Water temperatures off the respective coasts of Ventura, Santa Monica, Manhattan Beach, Huntington Beach and San Clemente never dipped below 65 degrees during the final three months of 2015, according to Lowe, meaning the white sharks never left the identified hot spots.

The lack of movement from hot spot areas in October, November and December 2015 was noticeably different from the same period in previous years: the white sharks previously migrated to warmer waters south of Southern California.

“None of the sharks we tagged that summer left Southern California,” Lowe told commissioners. “In previous years, all of the sharks left. What this demonstrated to us was the El Niño, the water temperature, had actually changed their migratory behavior and kept sharks in Southern California.”

“The next spring, a new batch of newborns started showing up, and the public started calling and saying, ‘what is going on, looks like the white shark population has exploded,’” Lowe continued. “It wasn’t that the population exploded, it’s that El Niño changed their migration behavior.”

Of course El Niño conditions have dissipated since 2015 and white sharks aren’t migrating north into Southern California waters (and staying) as frequently as they did two years ago.

“We still don’t have good answers of why sharks select certain beaches [and] why they move between certain beaches. To help answer those questions we’re developing new technology,” Lowe said.

The marine biologist will be using robotics technology, drones and new tagging sensors to help figure out the migratory patterns of Southern California’s white sharks.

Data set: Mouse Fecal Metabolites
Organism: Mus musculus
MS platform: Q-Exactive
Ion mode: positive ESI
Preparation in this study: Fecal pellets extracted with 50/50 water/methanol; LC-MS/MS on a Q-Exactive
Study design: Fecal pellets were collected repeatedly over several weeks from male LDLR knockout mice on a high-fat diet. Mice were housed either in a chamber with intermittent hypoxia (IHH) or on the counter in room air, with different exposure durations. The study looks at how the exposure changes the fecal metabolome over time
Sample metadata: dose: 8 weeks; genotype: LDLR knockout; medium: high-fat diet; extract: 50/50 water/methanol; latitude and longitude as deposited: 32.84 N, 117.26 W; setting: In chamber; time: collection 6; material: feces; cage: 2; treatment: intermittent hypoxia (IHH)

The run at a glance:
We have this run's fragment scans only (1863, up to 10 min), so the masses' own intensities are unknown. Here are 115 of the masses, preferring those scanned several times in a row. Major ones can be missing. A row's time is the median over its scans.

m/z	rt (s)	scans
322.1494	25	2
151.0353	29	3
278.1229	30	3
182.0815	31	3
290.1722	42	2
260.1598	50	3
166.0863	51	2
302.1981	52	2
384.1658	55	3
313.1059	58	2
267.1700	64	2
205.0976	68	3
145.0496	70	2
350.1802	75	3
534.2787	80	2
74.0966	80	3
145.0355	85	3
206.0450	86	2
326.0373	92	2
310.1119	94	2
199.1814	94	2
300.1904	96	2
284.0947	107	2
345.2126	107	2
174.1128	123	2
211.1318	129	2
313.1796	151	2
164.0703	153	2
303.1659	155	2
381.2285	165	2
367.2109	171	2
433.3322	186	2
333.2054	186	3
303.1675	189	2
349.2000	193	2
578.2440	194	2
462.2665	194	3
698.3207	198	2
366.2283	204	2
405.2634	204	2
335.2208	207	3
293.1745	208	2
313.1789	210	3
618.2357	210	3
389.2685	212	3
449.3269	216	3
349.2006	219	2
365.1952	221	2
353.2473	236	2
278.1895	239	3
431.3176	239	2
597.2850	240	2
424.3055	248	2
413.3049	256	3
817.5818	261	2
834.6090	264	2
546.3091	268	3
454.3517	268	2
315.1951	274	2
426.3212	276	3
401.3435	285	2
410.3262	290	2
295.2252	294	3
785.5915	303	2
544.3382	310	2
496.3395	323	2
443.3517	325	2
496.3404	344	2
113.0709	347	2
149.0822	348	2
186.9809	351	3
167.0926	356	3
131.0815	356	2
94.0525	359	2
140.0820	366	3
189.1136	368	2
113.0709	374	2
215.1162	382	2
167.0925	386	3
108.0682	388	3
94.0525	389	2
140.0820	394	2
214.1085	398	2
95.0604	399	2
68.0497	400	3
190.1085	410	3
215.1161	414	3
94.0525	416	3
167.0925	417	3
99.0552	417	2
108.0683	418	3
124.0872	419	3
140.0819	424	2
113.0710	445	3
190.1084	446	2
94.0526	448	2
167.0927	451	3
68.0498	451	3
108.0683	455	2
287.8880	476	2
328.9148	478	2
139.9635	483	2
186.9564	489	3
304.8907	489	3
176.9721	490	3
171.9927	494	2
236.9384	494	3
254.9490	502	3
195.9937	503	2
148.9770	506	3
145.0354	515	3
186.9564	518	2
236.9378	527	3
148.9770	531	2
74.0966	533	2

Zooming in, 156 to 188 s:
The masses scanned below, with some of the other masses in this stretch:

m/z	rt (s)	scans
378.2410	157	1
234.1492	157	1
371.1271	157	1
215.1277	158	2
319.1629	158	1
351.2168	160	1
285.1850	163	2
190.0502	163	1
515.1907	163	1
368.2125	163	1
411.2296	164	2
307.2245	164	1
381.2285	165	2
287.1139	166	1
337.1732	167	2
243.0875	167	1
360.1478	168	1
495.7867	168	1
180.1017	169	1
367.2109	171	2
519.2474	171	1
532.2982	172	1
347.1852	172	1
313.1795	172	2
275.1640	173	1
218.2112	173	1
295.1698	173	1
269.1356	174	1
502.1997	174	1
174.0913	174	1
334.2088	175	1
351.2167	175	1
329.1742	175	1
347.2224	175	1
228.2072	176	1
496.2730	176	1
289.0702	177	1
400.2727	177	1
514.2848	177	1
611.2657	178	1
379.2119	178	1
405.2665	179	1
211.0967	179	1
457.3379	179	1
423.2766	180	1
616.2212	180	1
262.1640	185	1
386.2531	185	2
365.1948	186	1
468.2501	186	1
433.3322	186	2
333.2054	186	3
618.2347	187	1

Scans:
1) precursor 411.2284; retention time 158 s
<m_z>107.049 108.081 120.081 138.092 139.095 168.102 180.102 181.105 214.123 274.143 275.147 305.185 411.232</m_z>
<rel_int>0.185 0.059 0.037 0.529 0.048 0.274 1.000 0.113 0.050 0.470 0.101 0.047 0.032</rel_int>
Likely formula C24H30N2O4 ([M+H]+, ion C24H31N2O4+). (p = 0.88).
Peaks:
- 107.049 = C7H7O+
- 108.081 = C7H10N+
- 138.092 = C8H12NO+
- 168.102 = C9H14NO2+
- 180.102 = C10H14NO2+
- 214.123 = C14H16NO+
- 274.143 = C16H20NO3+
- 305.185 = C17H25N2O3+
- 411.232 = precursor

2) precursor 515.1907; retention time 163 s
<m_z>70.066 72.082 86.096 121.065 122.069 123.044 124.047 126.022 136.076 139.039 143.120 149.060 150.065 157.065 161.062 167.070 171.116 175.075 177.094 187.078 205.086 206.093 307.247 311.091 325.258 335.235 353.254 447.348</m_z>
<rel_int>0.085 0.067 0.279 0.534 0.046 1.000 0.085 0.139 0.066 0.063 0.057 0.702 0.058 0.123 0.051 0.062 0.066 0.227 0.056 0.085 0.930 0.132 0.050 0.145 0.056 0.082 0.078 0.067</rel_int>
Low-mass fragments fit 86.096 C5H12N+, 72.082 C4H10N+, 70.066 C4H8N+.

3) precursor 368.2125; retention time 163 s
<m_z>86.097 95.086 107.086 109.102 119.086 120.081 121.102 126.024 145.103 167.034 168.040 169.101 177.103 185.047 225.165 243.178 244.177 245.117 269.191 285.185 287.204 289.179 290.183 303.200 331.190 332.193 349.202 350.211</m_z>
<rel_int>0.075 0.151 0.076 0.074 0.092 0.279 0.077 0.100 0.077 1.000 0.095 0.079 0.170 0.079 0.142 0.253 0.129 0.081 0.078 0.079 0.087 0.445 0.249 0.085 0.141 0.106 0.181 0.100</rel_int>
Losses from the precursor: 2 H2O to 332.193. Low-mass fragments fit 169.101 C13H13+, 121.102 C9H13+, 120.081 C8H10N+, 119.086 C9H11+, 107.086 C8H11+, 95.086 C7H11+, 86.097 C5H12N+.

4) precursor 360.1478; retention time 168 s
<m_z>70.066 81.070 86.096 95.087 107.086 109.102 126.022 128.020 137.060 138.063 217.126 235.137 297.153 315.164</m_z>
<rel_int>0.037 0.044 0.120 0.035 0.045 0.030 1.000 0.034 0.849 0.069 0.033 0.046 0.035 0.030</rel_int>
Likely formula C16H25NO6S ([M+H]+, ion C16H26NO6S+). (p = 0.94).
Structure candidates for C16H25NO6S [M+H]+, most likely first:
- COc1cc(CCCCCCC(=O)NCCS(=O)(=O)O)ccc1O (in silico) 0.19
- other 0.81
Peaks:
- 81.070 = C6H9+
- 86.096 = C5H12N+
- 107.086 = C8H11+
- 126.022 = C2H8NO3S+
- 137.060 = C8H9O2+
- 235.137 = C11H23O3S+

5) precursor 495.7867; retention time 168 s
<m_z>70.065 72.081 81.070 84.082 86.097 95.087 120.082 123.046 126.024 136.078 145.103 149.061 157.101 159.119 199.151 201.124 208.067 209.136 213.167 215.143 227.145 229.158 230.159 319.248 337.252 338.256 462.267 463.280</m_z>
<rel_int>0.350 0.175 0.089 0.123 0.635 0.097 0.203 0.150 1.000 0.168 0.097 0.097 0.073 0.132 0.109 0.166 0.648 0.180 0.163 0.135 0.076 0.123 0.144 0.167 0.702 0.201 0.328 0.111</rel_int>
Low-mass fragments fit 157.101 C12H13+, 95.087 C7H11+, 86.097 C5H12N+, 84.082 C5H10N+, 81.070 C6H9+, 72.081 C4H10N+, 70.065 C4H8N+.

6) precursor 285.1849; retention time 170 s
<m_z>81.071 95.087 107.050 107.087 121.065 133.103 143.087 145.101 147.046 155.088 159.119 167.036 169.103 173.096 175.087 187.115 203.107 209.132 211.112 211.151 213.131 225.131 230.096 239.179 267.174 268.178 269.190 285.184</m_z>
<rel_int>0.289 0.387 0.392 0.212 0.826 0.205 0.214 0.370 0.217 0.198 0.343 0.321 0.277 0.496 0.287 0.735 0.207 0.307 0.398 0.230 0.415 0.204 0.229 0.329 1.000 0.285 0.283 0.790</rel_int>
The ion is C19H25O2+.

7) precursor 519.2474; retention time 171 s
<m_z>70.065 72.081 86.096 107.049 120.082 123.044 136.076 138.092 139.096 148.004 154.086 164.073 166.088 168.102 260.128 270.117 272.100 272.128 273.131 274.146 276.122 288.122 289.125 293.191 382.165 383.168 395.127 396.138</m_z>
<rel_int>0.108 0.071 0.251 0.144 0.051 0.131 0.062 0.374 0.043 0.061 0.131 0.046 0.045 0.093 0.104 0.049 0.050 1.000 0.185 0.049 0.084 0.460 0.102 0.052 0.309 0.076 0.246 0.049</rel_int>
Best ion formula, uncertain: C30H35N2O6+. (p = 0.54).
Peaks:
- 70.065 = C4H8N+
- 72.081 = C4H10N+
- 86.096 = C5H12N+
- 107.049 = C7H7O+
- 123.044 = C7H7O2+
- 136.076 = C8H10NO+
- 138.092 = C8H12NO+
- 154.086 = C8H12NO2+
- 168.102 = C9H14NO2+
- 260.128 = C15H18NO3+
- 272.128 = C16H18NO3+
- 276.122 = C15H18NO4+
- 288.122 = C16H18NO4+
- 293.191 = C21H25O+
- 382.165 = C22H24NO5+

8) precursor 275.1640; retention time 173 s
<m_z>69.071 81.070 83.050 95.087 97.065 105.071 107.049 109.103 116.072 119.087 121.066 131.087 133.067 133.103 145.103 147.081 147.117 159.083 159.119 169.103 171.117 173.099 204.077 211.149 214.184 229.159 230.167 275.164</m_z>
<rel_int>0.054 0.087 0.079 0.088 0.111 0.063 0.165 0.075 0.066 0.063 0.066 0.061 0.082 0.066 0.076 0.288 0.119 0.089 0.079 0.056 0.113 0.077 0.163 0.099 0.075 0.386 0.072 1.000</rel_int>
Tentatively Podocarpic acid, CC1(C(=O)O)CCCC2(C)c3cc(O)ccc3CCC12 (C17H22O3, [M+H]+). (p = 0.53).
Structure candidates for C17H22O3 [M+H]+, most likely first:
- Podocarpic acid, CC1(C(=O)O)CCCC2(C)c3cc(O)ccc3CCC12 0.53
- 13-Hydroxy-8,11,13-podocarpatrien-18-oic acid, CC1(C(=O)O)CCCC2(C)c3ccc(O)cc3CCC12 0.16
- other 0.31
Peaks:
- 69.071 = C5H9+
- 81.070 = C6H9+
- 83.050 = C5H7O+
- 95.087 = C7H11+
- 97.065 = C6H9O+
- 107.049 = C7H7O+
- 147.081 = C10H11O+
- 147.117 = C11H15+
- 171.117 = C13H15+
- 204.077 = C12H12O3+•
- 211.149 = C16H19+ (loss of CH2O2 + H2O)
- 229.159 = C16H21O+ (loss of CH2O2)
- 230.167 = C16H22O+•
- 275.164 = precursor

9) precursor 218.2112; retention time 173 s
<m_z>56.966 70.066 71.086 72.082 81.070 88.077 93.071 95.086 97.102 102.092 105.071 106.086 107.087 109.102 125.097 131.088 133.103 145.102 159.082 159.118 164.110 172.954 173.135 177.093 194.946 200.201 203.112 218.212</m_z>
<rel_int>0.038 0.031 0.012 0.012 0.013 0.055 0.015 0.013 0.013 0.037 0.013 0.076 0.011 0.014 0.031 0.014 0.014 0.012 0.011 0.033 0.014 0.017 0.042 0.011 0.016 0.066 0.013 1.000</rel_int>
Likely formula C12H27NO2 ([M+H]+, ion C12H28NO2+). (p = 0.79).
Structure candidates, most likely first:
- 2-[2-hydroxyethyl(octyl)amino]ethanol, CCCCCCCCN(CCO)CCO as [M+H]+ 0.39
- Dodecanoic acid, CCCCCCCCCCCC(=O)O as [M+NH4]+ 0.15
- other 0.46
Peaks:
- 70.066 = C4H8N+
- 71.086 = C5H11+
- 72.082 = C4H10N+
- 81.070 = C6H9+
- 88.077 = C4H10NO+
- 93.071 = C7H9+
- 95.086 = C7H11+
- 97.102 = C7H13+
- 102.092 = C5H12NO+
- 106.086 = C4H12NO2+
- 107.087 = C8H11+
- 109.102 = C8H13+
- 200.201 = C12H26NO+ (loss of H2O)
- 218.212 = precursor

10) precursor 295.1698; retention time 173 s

Information gathered from drone technology could be used as a public safety device, Lowe added, as officials could use the aerial cameras to monitor white shark activity at local beaches.

White sharks, as a species, have been protected off the California since 1994.

Leopard, soupfin and thresher sharks are the other species found off the Southern California coast, according to Lowe.

Lowe noted he and his team did not observe aggressive behavior by juvenile white sharks spotted along the coast.

“My best example is Santa Monica Bay in 2013. We had, probably in the neighborhood of, 20-25 young white sharks within 100 yards of the shore. Between Hermosa Beach and Manhattan Beach [piers], there can be 4,000-5,000 people in the water. Those people were amongst those sharks every day this summer,” Lowe said. “We know those sharks are there everyday, because we have data for that.”

Juvenile white sharks aren’t really a threat to human beings, Lowe added. White sharks become less shy as they become older, however.

“Those are the ones we know least about,” Lowe said, speaking to the commission about adult white sharks.

The marine biologist advised lifeguards who spot white sharks measuring at least 8 feet in length to consider taking public safety measures and warning people to stay out of the water.

Technology does exist to provide real-time data of shark activity in local waters, though such monitoring is expensive.

Lowe said his research and technology should not be used as an early-warning tool but instead as an educational opportunity.

The Santa Barbara Harbor Commission also discussed protocols for posting beach advisories when sharks are spotted in local waters.